Mobility as a Service is Largely Unprofitable — The Automobile Industry and Retail Are!

Evgeny Klochikhin
Jun 6 · 5 min read

The past several years have seen much excitement related to mobility-as-a-service (MaaS). Some enthusiasts even claim it could leave traditional modes of transportation as relics of the past, including private vehicle ownership.

The hype just isn’t commensurate with the results, however. Upon closer examination it becomes clear that MaaS might never be profitable. Until the industry can clear that significant hurdle, there is good reason to question how exactly the future of mobility will take shape.

Right now, MaaS just isn’t profitable. But mobility solutions that can capitalize on the fact of personal car ownership, the need for convenient parking, and the desire for retail shopping are poised for success.

Major MaaS enterprises are not profitable

Although Uber has now been around for a decade, it’s still not profitable, nor is its main competitor, Lyft. For years these companies have been kept afloat by major investments from venture capitalists who have essentially subsidized cheap rides for consumers. Now that both companies are publicly traded, that’s about to change.

The bigger problem is that there isn’t an easy path for these companies to become profitable. One option is to lower expenses by removing drivers from the equation. Given the significant negative attention that Uber and Lyft have attracted for providing poor wages to drivers, this solution has advantages. However, designing a fully autonomous vehicle has proven to be quite complicated. These companies — and their investors — can’t count on that solution within the next five or even ten years.

The other option, of course, is to raise prices for consumers. That’s quite likely to happen, but it’s not clear whether higher prices will impact the overall volume of rides. In many urban areas, taxi services are likely to become more competitive with ridesharing apps in terms of price. Many traditional cab companies are now offering apps for consumers, so Uber and Lyft can’t necessarily count on convenience as a competitive advantage.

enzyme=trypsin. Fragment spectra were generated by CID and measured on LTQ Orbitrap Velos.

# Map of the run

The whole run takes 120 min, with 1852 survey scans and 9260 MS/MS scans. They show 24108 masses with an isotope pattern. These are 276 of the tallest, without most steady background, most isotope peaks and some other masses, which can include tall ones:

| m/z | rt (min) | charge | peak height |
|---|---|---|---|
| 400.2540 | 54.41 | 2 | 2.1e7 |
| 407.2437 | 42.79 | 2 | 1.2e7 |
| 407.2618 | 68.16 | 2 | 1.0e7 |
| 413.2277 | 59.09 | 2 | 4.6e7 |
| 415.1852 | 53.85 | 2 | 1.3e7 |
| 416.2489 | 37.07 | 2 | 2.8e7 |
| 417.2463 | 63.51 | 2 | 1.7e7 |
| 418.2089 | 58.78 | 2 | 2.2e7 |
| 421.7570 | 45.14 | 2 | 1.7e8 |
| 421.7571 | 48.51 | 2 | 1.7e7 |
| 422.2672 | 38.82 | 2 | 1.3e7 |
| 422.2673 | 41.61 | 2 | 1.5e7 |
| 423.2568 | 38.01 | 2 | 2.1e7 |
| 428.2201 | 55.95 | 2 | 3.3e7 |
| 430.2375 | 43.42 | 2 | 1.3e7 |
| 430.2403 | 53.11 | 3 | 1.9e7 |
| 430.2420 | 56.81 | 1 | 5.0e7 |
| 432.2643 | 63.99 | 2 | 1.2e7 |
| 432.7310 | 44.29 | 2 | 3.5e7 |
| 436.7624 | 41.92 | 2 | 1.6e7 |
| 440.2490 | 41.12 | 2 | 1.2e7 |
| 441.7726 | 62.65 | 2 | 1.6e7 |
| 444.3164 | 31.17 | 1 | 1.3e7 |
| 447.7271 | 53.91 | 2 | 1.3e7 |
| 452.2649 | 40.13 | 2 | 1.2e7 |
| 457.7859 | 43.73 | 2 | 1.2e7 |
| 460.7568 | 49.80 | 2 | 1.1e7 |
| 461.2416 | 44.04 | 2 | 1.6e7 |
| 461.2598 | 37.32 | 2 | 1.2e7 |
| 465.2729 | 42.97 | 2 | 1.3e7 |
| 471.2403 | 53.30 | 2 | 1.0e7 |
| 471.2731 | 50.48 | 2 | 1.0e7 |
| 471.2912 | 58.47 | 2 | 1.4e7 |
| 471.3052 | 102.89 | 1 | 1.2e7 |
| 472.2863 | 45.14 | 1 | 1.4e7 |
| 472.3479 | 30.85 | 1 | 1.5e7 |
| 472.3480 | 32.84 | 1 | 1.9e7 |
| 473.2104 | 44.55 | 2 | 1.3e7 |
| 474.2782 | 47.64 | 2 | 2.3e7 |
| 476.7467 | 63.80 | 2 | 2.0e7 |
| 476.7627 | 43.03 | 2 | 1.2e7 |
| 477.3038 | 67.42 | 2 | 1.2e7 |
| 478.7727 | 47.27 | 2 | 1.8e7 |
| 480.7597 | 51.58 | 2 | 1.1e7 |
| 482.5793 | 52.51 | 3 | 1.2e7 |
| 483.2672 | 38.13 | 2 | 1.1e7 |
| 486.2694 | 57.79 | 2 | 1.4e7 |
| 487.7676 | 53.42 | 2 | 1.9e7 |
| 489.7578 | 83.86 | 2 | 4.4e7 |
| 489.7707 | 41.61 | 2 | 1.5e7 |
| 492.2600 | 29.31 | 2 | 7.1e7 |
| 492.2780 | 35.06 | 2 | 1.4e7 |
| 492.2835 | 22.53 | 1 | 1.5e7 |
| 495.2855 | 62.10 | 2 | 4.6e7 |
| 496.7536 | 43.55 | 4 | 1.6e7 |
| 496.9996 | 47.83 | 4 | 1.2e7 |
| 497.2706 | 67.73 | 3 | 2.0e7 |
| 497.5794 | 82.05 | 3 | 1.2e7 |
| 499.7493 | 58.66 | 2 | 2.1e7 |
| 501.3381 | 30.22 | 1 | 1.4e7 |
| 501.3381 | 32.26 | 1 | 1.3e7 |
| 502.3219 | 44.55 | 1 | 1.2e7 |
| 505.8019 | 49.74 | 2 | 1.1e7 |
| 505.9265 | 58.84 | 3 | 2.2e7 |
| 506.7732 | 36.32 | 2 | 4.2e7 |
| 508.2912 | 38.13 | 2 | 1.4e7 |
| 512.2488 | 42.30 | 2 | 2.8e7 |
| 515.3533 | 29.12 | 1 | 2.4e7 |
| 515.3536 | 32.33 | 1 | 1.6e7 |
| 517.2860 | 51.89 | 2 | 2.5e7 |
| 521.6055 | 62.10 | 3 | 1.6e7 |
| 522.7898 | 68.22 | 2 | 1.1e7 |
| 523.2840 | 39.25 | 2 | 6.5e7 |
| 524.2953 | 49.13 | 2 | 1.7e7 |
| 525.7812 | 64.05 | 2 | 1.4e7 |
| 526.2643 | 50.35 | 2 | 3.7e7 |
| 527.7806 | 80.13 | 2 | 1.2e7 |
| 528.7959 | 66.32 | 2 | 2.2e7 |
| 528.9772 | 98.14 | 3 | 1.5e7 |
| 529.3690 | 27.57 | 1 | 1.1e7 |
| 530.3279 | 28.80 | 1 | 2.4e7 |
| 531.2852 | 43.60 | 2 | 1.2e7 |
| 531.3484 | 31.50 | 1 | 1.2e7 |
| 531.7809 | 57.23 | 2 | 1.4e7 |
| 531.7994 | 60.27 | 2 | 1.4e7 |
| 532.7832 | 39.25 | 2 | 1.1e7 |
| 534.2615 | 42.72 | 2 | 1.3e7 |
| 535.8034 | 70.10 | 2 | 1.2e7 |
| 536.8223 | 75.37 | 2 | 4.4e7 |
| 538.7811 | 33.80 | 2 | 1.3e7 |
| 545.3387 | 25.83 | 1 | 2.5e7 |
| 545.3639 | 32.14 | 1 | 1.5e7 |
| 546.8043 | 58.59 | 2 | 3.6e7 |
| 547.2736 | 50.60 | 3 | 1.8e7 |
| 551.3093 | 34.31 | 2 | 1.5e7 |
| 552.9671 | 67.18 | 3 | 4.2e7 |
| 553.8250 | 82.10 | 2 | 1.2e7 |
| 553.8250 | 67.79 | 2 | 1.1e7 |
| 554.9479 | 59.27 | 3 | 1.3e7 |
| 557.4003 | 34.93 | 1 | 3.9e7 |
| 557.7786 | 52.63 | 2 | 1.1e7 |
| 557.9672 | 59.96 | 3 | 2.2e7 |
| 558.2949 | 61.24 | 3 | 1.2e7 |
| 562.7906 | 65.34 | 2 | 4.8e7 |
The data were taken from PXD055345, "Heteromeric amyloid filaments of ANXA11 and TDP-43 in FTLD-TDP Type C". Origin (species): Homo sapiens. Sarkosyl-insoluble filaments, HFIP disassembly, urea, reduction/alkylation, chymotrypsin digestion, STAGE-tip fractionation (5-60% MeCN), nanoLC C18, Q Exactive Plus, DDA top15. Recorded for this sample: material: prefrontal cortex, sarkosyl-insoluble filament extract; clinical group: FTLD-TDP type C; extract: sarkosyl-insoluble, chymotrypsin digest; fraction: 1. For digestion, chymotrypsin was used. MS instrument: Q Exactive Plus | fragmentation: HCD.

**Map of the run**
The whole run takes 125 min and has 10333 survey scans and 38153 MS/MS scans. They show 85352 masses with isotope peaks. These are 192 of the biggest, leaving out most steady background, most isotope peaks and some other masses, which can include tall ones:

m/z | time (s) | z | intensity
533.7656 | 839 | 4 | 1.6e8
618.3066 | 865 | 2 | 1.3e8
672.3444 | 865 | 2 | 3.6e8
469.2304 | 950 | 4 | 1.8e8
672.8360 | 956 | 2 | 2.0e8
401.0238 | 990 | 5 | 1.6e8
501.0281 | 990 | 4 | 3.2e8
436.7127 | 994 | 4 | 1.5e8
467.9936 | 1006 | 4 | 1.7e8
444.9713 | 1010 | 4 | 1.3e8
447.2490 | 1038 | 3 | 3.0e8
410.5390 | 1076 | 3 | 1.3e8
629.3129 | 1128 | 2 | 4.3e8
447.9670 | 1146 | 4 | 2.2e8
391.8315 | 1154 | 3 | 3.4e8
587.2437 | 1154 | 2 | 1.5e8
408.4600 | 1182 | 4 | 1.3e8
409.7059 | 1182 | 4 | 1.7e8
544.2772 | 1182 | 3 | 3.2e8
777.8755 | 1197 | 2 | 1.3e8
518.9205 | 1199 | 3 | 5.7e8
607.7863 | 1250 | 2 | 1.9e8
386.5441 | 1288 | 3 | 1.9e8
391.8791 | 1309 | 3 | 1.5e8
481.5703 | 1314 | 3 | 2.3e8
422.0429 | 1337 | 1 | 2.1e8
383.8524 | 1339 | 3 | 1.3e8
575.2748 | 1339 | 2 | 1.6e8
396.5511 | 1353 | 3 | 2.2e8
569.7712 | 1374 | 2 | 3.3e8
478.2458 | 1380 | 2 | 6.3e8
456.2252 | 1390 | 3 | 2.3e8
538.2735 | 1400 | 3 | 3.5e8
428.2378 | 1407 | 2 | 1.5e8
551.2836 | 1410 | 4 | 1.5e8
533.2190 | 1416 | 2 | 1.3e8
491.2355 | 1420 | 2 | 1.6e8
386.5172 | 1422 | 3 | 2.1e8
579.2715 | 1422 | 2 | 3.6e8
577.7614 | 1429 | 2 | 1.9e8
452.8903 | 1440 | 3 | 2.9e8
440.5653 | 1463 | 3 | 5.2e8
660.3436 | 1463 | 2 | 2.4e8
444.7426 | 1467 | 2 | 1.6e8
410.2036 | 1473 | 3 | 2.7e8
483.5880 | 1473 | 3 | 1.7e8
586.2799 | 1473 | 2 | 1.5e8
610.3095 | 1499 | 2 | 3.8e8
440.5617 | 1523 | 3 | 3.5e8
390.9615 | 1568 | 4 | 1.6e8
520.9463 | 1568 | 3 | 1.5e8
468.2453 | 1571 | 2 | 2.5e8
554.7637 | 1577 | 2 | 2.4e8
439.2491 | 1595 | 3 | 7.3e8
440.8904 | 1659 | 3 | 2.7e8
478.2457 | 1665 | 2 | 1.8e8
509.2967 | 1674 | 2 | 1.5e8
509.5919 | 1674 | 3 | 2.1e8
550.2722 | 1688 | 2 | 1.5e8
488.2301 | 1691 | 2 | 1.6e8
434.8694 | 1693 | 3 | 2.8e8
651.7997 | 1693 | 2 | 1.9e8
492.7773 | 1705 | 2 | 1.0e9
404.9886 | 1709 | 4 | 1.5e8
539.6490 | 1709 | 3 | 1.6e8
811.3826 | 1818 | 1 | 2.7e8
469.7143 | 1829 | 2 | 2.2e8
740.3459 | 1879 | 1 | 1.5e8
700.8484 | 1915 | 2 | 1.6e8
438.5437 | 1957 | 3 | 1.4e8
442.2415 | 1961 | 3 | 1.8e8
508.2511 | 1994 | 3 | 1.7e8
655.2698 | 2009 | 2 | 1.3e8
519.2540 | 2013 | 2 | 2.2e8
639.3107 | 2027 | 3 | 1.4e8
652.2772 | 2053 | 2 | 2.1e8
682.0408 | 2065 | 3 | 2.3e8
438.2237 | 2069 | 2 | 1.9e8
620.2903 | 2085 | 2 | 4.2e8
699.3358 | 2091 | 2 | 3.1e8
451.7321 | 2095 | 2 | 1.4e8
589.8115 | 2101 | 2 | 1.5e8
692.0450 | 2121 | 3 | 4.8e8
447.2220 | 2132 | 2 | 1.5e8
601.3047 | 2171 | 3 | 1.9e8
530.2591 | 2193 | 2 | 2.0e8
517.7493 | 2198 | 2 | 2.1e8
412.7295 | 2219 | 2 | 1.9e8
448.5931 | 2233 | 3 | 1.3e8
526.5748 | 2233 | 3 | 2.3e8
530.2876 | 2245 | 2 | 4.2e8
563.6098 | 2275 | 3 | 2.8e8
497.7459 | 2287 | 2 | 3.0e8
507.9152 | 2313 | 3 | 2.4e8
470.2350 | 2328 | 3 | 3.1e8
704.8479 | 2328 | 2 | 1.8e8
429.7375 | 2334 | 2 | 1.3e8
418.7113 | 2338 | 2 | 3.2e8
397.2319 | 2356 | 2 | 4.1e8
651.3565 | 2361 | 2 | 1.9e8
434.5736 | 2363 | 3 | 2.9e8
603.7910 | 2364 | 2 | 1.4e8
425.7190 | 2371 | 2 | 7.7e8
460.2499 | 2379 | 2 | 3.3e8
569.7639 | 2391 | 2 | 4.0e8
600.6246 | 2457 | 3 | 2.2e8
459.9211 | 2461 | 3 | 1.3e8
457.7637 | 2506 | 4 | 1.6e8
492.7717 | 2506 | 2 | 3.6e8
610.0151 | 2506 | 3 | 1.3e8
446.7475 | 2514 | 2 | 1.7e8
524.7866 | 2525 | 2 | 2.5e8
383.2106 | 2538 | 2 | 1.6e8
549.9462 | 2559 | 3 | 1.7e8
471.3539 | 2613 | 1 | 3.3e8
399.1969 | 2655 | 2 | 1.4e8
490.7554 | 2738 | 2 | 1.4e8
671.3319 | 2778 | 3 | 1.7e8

Essentially, these companies are betting that they can become profitable by expanding their user base. But that isn’t going to be easy, even if prices remain low. According a 2017 survey from McKinsey, 67% of Americans prefer driving their own cars to ridesharing apps, and 63% aren’t interested in trading in their car for ridesharing even if rides were to be completely free. Clearly, we’re not going to get to universal ridesharing usage any time soon.

The major MaaS players aren’t profitable, and the same is true for other MaaS businesses, such as carsharing, micromobility, and public transportation systems. To get where they need to go, most people want and need a car to take them there, and it’s probably going to be a privately-owned vehicle for at least the next decade or more before we have autonomous vehicle fleets circling our roads.

MaaS enterprises might not be profitable, but the automobile industry is. People still want to buy cars, and the financing model can be very lucrative for automobile manufacturers and dealerships. This business model has existed for more than a century, so it’s not the most exciting thing around. But it works.